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Owner of facility tied to Kansas death runs Washington home

March 14, 2020 GMT
Kansas Health and Environment Secretary Lee Norman, center, answers questions about a COVID-19-related death of a man in his 70s in a Kansas City, Kan., area nursing home, the state's first fatality linked to the coronavirus, Thursday, March 12, 2020, at the Statehouse in Topeka, Kan. Watching are Gov. Laura Kelly, left, and Laura Howard, right, the state's secretary for aging and disability services. (AP Photo/John Hanna)
Kansas Health and Environment Secretary Lee Norman, center, answers questions about a COVID-19-related death of a man in his 70s in a Kansas City, Kan., area nursing home, the state's first fatality linked to the coronavirus, Thursday, March 12, 2020, at the Statehouse in Topeka, Kan. Watching are Gov. Laura Kelly, left, and Laura Howard, right, the state's secretary for aging and disability services. (AP Photo/John Hanna)

WICHITA, Kan. (AP) — A nursing home resident who become Kansas’ first COVID-19-related death was infected at the Life Care Center of Kansas City, which is owned by the same company that runs the facility in Washington state linked to 22 fatalities, state health officials said Friday.

Dr. Lee Norman, the Kansas Department of Health secretary, said officials will be focusing on whether there has been any personnel sharing between the nursing homes in Kirkland, Washington, and the one in Kansas. Life Care has skilled nursing facilities across the country.

Health officials haven’t found “any particular source of infection for this person. He was bed-bound so the infection came to him,” Norman said.

No other residents of the Wyandotte County nursing home have been reported to be showing symptoms, although the investigation is still in its early stages, he said.

Life Care Center of Kansas City referred all calls to another phone number whose voicemail box was full.

For most people, the coronavirus causes only mild or moderate symptoms, such as a fever and cough. For some, especially older adults and people with existing health problems, it can cause more severe illness, including pneumonia.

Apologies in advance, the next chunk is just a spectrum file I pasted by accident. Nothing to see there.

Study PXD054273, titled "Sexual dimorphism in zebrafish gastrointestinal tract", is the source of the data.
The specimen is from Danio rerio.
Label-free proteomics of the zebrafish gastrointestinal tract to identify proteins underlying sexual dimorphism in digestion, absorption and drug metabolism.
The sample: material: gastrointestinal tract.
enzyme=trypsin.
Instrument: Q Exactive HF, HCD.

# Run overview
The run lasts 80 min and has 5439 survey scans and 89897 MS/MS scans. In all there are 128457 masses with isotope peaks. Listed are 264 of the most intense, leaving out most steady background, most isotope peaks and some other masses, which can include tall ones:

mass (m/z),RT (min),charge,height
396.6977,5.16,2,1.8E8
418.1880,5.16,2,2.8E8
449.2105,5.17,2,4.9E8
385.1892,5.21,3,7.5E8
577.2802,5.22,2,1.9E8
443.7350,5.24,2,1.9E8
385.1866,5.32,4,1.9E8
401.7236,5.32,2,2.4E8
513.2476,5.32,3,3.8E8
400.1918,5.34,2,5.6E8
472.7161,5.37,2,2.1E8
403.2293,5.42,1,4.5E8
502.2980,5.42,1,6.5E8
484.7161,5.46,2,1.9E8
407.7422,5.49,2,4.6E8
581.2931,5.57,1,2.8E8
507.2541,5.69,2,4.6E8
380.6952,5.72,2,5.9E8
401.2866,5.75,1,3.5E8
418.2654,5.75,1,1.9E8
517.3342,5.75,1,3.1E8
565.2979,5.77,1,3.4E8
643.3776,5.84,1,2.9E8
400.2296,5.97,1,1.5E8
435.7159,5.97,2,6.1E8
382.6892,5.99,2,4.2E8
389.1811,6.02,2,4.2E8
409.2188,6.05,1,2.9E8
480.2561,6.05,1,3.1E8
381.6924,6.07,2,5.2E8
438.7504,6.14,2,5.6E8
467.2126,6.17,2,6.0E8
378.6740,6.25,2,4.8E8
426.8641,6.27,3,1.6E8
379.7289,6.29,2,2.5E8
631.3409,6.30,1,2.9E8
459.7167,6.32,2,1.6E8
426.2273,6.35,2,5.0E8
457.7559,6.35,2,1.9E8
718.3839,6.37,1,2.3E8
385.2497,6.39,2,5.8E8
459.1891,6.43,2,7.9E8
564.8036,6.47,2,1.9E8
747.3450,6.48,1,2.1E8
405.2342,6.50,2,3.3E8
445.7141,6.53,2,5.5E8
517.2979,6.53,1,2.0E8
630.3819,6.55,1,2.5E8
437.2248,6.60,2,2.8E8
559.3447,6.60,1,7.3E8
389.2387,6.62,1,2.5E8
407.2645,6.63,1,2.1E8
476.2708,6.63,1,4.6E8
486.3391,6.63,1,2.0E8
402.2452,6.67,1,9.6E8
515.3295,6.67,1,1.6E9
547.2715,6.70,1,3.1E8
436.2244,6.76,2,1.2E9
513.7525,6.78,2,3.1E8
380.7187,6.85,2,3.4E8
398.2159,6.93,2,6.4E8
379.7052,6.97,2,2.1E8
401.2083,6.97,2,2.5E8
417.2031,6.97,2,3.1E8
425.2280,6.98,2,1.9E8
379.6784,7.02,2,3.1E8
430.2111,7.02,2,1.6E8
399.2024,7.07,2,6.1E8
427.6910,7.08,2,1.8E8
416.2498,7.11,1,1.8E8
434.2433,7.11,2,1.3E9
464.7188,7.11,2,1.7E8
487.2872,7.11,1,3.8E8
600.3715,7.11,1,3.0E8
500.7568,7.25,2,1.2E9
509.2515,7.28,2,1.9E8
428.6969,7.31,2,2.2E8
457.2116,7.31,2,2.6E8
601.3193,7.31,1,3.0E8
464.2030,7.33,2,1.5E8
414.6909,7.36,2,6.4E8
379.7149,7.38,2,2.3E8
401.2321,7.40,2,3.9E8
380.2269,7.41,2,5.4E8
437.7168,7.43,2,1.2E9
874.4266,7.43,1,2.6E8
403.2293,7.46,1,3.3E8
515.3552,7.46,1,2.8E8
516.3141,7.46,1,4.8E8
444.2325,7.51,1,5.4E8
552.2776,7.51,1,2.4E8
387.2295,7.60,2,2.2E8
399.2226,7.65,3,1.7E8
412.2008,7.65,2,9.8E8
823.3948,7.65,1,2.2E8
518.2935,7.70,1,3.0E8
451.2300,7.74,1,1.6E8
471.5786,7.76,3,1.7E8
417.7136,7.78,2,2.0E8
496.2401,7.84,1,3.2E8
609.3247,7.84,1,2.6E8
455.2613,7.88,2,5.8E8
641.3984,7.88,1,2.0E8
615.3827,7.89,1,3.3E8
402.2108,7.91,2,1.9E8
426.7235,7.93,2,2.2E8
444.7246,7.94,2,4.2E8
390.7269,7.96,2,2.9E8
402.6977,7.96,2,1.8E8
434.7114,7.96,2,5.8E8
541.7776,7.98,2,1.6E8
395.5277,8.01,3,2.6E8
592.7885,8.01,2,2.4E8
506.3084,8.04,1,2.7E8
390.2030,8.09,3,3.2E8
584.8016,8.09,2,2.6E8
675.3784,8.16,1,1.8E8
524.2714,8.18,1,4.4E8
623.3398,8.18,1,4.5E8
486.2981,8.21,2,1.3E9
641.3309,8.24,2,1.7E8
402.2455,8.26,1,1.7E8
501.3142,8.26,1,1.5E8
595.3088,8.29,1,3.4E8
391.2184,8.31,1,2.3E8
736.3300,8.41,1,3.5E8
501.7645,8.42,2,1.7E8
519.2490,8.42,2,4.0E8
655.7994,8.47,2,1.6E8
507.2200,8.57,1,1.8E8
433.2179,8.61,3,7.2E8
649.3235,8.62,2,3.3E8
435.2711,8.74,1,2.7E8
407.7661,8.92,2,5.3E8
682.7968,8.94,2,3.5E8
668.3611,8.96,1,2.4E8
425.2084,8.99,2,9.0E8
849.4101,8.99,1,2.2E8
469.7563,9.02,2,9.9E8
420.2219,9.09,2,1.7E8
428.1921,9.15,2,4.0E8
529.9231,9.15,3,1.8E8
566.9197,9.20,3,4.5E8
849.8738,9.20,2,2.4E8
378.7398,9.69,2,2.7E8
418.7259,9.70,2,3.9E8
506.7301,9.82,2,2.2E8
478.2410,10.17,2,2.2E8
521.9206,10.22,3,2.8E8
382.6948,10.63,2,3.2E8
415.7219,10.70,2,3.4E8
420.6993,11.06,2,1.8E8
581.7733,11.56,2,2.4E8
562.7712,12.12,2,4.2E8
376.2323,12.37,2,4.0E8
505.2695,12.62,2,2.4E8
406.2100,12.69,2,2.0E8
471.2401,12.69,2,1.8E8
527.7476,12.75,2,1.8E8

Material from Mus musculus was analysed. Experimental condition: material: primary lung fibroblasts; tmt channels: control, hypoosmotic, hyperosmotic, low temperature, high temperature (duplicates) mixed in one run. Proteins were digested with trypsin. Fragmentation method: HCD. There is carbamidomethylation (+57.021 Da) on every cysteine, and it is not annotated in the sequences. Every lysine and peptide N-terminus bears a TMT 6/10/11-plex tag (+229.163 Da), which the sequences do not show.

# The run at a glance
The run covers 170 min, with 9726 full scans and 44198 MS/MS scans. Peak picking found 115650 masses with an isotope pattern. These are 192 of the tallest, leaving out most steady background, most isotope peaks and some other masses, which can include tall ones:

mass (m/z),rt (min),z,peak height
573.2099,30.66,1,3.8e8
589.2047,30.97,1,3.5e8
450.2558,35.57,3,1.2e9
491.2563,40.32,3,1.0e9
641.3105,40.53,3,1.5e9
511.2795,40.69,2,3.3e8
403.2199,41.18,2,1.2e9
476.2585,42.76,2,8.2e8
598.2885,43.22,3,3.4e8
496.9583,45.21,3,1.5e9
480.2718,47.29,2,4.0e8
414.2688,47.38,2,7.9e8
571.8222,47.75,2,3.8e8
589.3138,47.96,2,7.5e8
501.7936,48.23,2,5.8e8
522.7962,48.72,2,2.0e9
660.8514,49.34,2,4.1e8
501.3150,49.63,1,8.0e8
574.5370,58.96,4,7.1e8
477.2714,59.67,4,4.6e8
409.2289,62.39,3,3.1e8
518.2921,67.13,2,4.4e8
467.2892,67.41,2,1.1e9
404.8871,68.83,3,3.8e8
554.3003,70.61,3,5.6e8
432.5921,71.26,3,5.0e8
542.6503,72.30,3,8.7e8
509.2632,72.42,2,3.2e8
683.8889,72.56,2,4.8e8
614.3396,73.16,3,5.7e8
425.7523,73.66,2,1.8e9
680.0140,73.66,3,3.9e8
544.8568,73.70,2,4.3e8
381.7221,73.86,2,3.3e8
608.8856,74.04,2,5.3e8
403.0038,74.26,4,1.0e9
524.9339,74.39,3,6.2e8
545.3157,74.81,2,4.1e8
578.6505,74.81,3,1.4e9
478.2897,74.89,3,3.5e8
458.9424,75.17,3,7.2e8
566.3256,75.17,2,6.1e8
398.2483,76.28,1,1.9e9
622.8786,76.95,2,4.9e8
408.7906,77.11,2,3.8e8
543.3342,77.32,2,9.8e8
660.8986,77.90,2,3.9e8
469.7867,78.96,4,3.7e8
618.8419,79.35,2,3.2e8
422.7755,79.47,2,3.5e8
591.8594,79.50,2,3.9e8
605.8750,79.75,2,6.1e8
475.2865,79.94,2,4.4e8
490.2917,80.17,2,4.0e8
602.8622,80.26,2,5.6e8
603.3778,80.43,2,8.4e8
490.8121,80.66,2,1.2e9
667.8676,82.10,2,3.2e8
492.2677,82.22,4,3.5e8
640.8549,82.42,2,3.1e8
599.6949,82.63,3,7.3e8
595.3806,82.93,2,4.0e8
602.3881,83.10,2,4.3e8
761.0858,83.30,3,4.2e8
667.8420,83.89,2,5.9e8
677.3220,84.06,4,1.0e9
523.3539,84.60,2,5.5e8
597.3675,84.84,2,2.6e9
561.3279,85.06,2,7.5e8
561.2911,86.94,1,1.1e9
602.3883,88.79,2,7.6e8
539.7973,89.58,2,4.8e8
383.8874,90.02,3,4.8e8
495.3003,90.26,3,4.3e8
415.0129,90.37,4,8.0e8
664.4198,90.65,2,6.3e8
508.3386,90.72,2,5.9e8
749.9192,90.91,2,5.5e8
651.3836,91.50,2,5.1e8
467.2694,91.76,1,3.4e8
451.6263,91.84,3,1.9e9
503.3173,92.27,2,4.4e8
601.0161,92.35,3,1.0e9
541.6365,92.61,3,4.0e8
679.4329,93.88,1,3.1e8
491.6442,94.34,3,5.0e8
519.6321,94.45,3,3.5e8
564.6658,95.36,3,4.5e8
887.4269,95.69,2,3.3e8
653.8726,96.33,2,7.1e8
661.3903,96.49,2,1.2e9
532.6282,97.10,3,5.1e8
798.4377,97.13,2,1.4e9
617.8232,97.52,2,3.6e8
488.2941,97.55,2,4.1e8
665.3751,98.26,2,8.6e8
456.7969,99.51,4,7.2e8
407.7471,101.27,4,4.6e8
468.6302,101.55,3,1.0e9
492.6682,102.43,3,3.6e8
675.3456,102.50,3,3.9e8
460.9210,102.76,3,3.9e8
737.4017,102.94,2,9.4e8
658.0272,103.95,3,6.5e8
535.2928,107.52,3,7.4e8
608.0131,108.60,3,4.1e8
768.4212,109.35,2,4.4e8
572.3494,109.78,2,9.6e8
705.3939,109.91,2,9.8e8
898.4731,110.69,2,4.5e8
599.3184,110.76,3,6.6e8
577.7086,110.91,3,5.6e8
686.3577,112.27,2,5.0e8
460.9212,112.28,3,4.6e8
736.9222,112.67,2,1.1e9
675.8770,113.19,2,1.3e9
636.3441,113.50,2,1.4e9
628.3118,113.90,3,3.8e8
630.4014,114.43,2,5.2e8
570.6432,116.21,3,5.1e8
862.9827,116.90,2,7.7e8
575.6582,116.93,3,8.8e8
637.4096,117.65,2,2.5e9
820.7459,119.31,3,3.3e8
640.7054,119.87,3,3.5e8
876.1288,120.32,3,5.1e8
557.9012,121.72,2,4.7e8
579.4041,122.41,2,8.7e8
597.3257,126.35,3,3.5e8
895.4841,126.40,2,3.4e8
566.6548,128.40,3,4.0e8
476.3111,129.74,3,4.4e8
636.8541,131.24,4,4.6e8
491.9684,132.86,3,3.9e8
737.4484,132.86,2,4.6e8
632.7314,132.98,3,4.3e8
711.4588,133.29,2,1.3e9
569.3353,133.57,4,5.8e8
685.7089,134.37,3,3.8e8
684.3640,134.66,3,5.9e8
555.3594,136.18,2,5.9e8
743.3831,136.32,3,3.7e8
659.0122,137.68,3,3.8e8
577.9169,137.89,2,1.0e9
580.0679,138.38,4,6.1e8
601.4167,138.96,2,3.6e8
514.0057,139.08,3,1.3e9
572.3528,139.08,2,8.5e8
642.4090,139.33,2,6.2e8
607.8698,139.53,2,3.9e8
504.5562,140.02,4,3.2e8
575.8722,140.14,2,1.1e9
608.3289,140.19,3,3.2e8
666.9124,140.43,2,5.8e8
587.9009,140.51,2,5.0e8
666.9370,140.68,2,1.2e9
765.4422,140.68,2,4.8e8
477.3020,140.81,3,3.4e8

The vast majority of people recover from the new virus. According to the World Health Organization, people with mild illness recover in about two weeks, while those with more severe illness may take three to six weeks to recover.

President Donald Trump on Friday declared a national emergency as part of federal efforts to curb the pandemic. Gov. Laura Kelly has already declared a state of emergency in Kansas to make it easier to mobilize resources.

The number of coronavirus cases in Kansas grew to six on Friday. A 72-year-old Butler County man developed symptoms days after returning from a Caribbean cruise, and health officials said the man is in isolation in a Wichita hospital.

Four other COVID-19 cases have been reported in Johnson County. All of them become infected while traveling out of state.

Health officials in Sedgwick County, which includes Wichita, on Friday banned all public gatherings larger than 250 attendees until further notice. Officials said the ban was necessary to keep the community safe, although the county has no confirmed cases of COVID-19 involving local residents. The ban also applies to large church gatherings, said Dr. Gerald Minns, the county’s health officer.

The Church of the Resurrection in the Kansas City suburb of Leawood, Kansas, is among the churches cancelling services. It has the largest Methodist congregation in the U.S. with over 20,000 members.

The Kansas Department of Corrections announced Friday it was suspending visitation at all prison facilities, and Kansas Attorney General Derek Schmidt established a price-gouging law that prohibits profiteering on necessities.

The Kansas City Star reported that Leawood closed its City Hall on Friday after a possible coronavirus exposure. Leawood police spokesman Capt. Brad Robbins said someone who might have been exposed to the virus had been in the building so they were closing it to nonessential employees out of an “overabundance of caution.”

Meanwhile, access to the Statehouse has been restricted to those conducting official business, effective Monday, Kelly announced Friday.

In the Kansas House, Republican leaders were hoping to get a basic budget finished by early next week so the core functions of government will be funded after June. Lawmakers also were working on proposals to allow Kelly to issue longer-term emergency declarations, and to allow the courts to delay trials and give people more time to file lawsuits if the courts have to shut down because of the virus.

The Kansas Supreme Court has ordered the courts to make a plan to keep critical functions running.

Universities and colleges, including the University of Kansas and Kansas State, are moving their classes online. Public school officials contemplated closing schools to mitigate the threat, and the health officer in Shawnee County in eastern Kansas, which includes Topeka, ordered all schools closed for two weeks starting Monday.

The Kansas State High School Activities Association has canceled the 2020 state basketball tournaments, meaning there will be no state champion for the first time since 1907, The Wichita Eagle reports. Also canceled was a Harlem Globetrotters game at Intrust Bank Arena in Wichita. The St. Patrick’s Day parade in Topeka is not going to happen.

Several hospitals announced that they were restricting access to visitors, and some nursing homes also rolled out restrictions.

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Hollingsworth reported from Kansas City, Missouri. Associated Press writer John Hanna contributed from Topeka.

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